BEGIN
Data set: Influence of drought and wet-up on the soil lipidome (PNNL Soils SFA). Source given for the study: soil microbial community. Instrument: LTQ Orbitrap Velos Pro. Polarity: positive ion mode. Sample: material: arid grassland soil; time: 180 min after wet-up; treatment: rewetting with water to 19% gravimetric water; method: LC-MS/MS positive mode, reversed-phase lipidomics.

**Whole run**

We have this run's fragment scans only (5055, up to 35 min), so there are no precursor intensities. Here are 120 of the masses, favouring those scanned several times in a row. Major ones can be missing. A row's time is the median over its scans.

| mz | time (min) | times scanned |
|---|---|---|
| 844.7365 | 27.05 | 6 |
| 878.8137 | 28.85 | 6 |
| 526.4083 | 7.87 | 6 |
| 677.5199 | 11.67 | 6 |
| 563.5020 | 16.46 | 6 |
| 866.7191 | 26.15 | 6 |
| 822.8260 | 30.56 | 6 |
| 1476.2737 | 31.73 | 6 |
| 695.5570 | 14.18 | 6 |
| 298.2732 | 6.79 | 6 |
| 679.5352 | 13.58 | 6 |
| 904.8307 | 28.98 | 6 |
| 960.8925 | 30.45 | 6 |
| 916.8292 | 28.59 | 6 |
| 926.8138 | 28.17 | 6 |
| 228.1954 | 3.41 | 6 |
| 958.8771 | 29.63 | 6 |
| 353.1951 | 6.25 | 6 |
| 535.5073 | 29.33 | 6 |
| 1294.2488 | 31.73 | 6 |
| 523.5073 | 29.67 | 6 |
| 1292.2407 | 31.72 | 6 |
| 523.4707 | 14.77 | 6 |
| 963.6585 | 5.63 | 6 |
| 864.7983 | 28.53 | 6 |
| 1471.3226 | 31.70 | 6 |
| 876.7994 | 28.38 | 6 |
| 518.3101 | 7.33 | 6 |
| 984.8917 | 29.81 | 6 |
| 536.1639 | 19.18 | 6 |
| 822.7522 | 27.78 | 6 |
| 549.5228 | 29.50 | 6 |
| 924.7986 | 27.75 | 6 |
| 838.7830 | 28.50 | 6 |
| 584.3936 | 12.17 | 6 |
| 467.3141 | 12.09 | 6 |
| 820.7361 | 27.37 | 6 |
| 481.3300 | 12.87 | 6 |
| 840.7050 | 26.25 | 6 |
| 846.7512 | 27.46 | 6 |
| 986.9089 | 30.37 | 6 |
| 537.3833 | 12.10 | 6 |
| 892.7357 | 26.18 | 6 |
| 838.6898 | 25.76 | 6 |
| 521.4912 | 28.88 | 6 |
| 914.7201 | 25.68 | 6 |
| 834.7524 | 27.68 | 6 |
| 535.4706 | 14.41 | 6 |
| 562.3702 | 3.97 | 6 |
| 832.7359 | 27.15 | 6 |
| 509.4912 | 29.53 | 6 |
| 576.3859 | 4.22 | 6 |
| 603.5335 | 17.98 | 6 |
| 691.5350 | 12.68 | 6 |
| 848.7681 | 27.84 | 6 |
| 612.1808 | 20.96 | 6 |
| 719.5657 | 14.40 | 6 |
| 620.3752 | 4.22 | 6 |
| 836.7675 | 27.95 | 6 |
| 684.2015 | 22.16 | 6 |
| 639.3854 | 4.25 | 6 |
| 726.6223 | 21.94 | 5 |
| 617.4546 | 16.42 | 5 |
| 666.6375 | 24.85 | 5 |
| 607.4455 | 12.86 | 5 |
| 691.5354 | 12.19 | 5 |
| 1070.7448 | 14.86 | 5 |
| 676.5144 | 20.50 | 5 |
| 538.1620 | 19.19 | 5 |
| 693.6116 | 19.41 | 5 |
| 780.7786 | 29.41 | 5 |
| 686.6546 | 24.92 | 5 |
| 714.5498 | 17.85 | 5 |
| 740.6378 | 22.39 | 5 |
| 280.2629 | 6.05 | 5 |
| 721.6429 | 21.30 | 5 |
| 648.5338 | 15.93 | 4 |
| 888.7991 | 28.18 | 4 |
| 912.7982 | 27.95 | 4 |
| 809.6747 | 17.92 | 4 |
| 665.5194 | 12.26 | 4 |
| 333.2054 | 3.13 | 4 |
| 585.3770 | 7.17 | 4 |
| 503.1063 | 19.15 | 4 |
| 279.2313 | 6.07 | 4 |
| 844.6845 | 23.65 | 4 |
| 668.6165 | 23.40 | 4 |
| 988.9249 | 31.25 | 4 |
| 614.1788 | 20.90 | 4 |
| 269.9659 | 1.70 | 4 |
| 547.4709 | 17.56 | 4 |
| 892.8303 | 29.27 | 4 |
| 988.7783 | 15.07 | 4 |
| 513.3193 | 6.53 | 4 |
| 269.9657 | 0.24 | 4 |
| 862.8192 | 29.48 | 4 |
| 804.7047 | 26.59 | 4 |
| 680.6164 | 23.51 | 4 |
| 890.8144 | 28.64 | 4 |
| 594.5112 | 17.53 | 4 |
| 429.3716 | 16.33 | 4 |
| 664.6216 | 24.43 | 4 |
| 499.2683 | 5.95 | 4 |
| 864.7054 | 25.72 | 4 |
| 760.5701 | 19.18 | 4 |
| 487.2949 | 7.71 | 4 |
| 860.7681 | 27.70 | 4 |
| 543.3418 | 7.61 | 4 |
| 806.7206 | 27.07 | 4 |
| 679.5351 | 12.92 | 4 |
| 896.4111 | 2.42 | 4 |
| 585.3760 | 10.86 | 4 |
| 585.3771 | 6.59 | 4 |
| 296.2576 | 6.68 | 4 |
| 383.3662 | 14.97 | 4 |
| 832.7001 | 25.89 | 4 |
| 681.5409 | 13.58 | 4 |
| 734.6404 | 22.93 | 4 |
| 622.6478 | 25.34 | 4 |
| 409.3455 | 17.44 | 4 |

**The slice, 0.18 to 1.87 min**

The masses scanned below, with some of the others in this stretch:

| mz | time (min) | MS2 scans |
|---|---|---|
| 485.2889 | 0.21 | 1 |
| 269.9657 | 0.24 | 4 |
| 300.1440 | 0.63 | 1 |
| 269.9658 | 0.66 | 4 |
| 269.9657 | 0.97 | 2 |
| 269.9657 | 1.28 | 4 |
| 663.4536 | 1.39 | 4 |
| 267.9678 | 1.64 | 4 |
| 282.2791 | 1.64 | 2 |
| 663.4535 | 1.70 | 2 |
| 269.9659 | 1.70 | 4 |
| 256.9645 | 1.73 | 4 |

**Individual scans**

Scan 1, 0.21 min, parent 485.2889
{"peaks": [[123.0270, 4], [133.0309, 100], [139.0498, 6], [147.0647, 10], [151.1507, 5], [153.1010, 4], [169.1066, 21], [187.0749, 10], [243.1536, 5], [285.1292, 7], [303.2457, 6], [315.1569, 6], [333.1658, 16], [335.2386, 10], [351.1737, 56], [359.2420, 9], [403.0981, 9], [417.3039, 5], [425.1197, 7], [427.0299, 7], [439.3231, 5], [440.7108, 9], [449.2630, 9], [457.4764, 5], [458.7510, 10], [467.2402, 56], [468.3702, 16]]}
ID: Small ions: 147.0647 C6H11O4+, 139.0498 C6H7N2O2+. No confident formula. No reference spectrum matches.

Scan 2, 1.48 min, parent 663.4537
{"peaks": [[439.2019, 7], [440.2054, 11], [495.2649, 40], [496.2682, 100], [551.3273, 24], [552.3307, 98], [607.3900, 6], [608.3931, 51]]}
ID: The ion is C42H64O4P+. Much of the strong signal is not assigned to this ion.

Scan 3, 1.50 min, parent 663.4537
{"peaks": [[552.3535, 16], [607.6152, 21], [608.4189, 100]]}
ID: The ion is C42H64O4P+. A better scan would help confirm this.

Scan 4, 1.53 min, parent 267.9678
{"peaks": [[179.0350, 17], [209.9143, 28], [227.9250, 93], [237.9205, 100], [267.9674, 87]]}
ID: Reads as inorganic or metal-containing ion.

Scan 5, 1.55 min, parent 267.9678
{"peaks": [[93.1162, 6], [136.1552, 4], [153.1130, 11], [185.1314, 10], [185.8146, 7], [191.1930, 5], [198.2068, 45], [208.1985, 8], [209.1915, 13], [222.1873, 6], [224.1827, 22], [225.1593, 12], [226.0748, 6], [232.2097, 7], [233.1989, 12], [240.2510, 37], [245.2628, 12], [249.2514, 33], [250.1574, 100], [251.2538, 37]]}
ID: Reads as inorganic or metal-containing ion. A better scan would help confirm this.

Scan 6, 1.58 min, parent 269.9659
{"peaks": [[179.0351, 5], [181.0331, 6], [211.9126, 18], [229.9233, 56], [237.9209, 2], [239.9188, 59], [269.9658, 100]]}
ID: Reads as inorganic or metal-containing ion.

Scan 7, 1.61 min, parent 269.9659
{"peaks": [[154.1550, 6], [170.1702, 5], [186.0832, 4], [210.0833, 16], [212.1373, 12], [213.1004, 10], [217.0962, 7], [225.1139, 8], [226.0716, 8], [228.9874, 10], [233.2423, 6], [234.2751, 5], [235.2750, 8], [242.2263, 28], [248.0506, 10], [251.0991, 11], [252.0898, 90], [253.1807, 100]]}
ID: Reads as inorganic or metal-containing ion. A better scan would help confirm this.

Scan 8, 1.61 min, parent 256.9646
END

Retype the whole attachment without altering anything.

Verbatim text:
Data set: Influence of drought and wet-up on the soil lipidome (PNNL Soils SFA). Source given for the study: soil microbial community. Instrument: LTQ Orbitrap Velos Pro. Polarity: positive ion mode. Sample: material: arid grassland soil; time: 180 min after wet-up; treatment: rewetting with water to 19% gravimetric water; method: LC-MS/MS positive mode, reversed-phase lipidomics.

**Whole run**

We have this run's fragment scans only (5055, up to 35 min), so there are no precursor intensities. Here are 120 of the masses, favouring those scanned several times in a row. Major ones can be missing. A row's time is the median over its scans.

| mz | time (min) | times scanned |
|---|---|---|
| 844.7365 | 27.05 | 6 |
| 878.8137 | 28.85 | 6 |
| 526.4083 | 7.87 | 6 |
| 677.5199 | 11.67 | 6 |
| 563.5020 | 16.46 | 6 |
| 866.7191 | 26.15 | 6 |
| 822.8260 | 30.56 | 6 |
| 1476.2737 | 31.73 | 6 |
| 695.5570 | 14.18 | 6 |
| 298.2732 | 6.79 | 6 |
| 679.5352 | 13.58 | 6 |
| 904.8307 | 28.98 | 6 |
| 960.8925 | 30.45 | 6 |
| 916.8292 | 28.59 | 6 |
| 926.8138 | 28.17 | 6 |
| 228.1954 | 3.41 | 6 |
| 958.8771 | 29.63 | 6 |
| 353.1951 | 6.25 | 6 |
| 535.5073 | 29.33 | 6 |
| 1294.2488 | 31.73 | 6 |
| 523.5073 | 29.67 | 6 |
| 1292.2407 | 31.72 | 6 |
| 523.4707 | 14.77 | 6 |
| 963.6585 | 5.63 | 6 |
| 864.7983 | 28.53 | 6 |
| 1471.3226 | 31.70 | 6 |
| 876.7994 | 28.38 | 6 |
| 518.3101 | 7.33 | 6 |
| 984.8917 | 29.81 | 6 |
| 536.1639 | 19.18 | 6 |
| 822.7522 | 27.78 | 6 |
| 549.5228 | 29.50 | 6 |
| 924.7986 | 27.75 | 6 |
| 838.7830 | 28.50 | 6 |
| 584.3936 | 12.17 | 6 |
| 467.3141 | 12.09 | 6 |
| 820.7361 | 27.37 | 6 |
| 481.3300 | 12.87 | 6 |
| 840.7050 | 26.25 | 6 |
| 846.7512 | 27.46 | 6 |
| 986.9089 | 30.37 | 6 |
| 537.3833 | 12.10 | 6 |
| 892.7357 | 26.18 | 6 |
| 838.6898 | 25.76 | 6 |
| 521.4912 | 28.88 | 6 |
| 914.7201 | 25.68 | 6 |
| 834.7524 | 27.68 | 6 |
| 535.4706 | 14.41 | 6 |
| 562.3702 | 3.97 | 6 |
| 832.7359 | 27.15 | 6 |
| 509.4912 | 29.53 | 6 |
| 576.3859 | 4.22 | 6 |
| 603.5335 | 17.98 | 6 |
| 691.5350 | 12.68 | 6 |
| 848.7681 | 27.84 | 6 |
| 612.1808 | 20.96 | 6 |
| 719.5657 | 14.40 | 6 |
| 620.3752 | 4.22 | 6 |
| 836.7675 | 27.95 | 6 |
| 684.2015 | 22.16 | 6 |
| 639.3854 | 4.25 | 6 |
| 726.6223 | 21.94 | 5 |
| 617.4546 | 16.42 | 5 |
| 666.6375 | 24.85 | 5 |
| 607.4455 | 12.86 | 5 |
| 691.5354 | 12.19 | 5 |
| 1070.7448 | 14.86 | 5 |
| 676.5144 | 20.50 | 5 |
| 538.1620 | 19.19 | 5 |
| 693.6116 | 19.41 | 5 |
| 780.7786 | 29.41 | 5 |
| 686.6546 | 24.92 | 5 |
| 714.5498 | 17.85 | 5 |
| 740.6378 | 22.39 | 5 |
| 280.2629 | 6.05 | 5 |
| 721.6429 | 21.30 | 5 |
| 648.5338 | 15.93 | 4 |
| 888.7991 | 28.18 | 4 |
| 912.7982 | 27.95 | 4 |
| 809.6747 | 17.92 | 4 |
| 665.5194 | 12.26 | 4 |
| 333.2054 | 3.13 | 4 |
| 585.3770 | 7.17 | 4 |
| 503.1063 | 19.15 | 4 |
| 279.2313 | 6.07 | 4 |
| 844.6845 | 23.65 | 4 |
| 668.6165 | 23.40 | 4 |
| 988.9249 | 31.25 | 4 |
| 614.1788 | 20.90 | 4 |
| 269.9659 | 1.70 | 4 |
| 547.4709 | 17.56 | 4 |
| 892.8303 | 29.27 | 4 |
| 988.7783 | 15.07 | 4 |
| 513.3193 | 6.53 | 4 |
| 269.9657 | 0.24 | 4 |
| 862.8192 | 29.48 | 4 |
| 804.7047 | 26.59 | 4 |
| 680.6164 | 23.51 | 4 |
| 890.8144 | 28.64 | 4 |
| 594.5112 | 17.53 | 4 |
| 429.3716 | 16.33 | 4 |
| 664.6216 | 24.43 | 4 |
| 499.2683 | 5.95 | 4 |
| 864.7054 | 25.72 | 4 |
| 760.5701 | 19.18 | 4 |
| 487.2949 | 7.71 | 4 |
| 860.7681 | 27.70 | 4 |
| 543.3418 | 7.61 | 4 |
| 806.7206 | 27.07 | 4 |
| 679.5351 | 12.92 | 4 |
| 896.4111 | 2.42 | 4 |
| 585.3760 | 10.86 | 4 |
| 585.3771 | 6.59 | 4 |
| 296.2576 | 6.68 | 4 |
| 383.3662 | 14.97 | 4 |
| 832.7001 | 25.89 | 4 |
| 681.5409 | 13.58 | 4 |
| 734.6404 | 22.93 | 4 |
| 622.6478 | 25.34 | 4 |
| 409.3455 | 17.44 | 4 |

**The slice, 0.18 to 1.87 min**

The masses scanned below, with some of the others in this stretch:

| mz | time (min) | MS2 scans |
|---|---|---|
| 485.2889 | 0.21 | 1 |
| 269.9657 | 0.24 | 4 |
| 300.1440 | 0.63 | 1 |
| 269.9658 | 0.66 | 4 |
| 269.9657 | 0.97 | 2 |
| 269.9657 | 1.28 | 4 |
| 663.4536 | 1.39 | 4 |
| 267.9678 | 1.64 | 4 |
| 282.2791 | 1.64 | 2 |
| 663.4535 | 1.70 | 2 |
| 269.9659 | 1.70 | 4 |
| 256.9645 | 1.73 | 4 |

**Individual scans**

Scan 1, 0.21 min, parent 485.2889
{"peaks": [[123.0270, 4], [133.0309, 100], [139.0498, 6], [147.0647, 10], [151.1507, 5], [153.1010, 4], [169.1066, 21], [187.0749, 10], [243.1536, 5], [285.1292, 7], [303.2457, 6], [315.1569, 6], [333.1658, 16], [335.2386, 10], [351.1737, 56], [359.2420, 9], [403.0981, 9], [417.3039, 5], [425.1197, 7], [427.0299, 7], [439.3231, 5], [440.7108, 9], [449.2630, 9], [457.4764, 5], [458.7510, 10], [467.2402, 56], [468.3702, 16]]}
ID: Small ions: 147.0647 C6H11O4+, 139.0498 C6H7N2O2+. No confident formula. No reference spectrum matches.

Scan 2, 1.48 min, parent 663.4537
{"peaks": [[439.2019, 7], [440.2054, 11], [495.2649, 40], [496.2682, 100], [551.3273, 24], [552.3307, 98], [607.3900, 6], [608.3931, 51]]}
ID: The ion is C42H64O4P+. Much of the strong signal is not assigned to this ion.

Scan 3, 1.50 min, parent 663.4537
{"peaks": [[552.3535, 16], [607.6152, 21], [608.4189, 100]]}
ID: The ion is C42H64O4P+. A better scan would help confirm this.

Scan 4, 1.53 min, parent 267.9678
{"peaks": [[179.0350, 17], [209.9143, 28], [227.9250, 93], [237.9205, 100], [267.9674, 87]]}
ID: Reads as inorganic or metal-containing ion.

Scan 5, 1.55 min, parent 267.9678
{"peaks": [[93.1162, 6], [136.1552, 4], [153.1130, 11], [185.1314, 10], [185.8146, 7], [191.1930, 5], [198.2068, 45], [208.1985, 8], [209.1915, 13], [222.1873, 6], [224.1827, 22], [225.1593, 12], [226.0748, 6], [232.2097, 7], [233.1989, 12], [240.2510, 37], [245.2628, 12], [249.2514, 33], [250.1574, 100], [251.2538, 37]]}
ID: Reads as inorganic or metal-containing ion. A better scan would help confirm this.

Scan 6, 1.58 min, parent 269.9659
{"peaks": [[179.0351, 5], [181.0331, 6], [211.9126, 18], [229.9233, 56], [237.9209, 2], [239.9188, 59], [269.9658, 100]]}
ID: Reads as inorganic or metal-containing ion.

Scan 7, 1.61 min, parent 269.9659
{"peaks": [[154.1550, 6], [170.1702, 5], [186.0832, 4], [210.0833, 16], [212.1373, 12], [213.1004, 10], [217.0962, 7], [225.1139, 8], [226.0716, 8], [228.9874, 10], [233.2423, 6], [234.2751, 5], [235.2750, 8], [242.2263, 28], [248.0506, 10], [251.0991, 11], [252.0898, 90], [253.1807, 100]]}
ID: Reads as inorganic or metal-containing ion. A better scan would help confirm this.

Scan 8, 1.61 min, parent 256.9646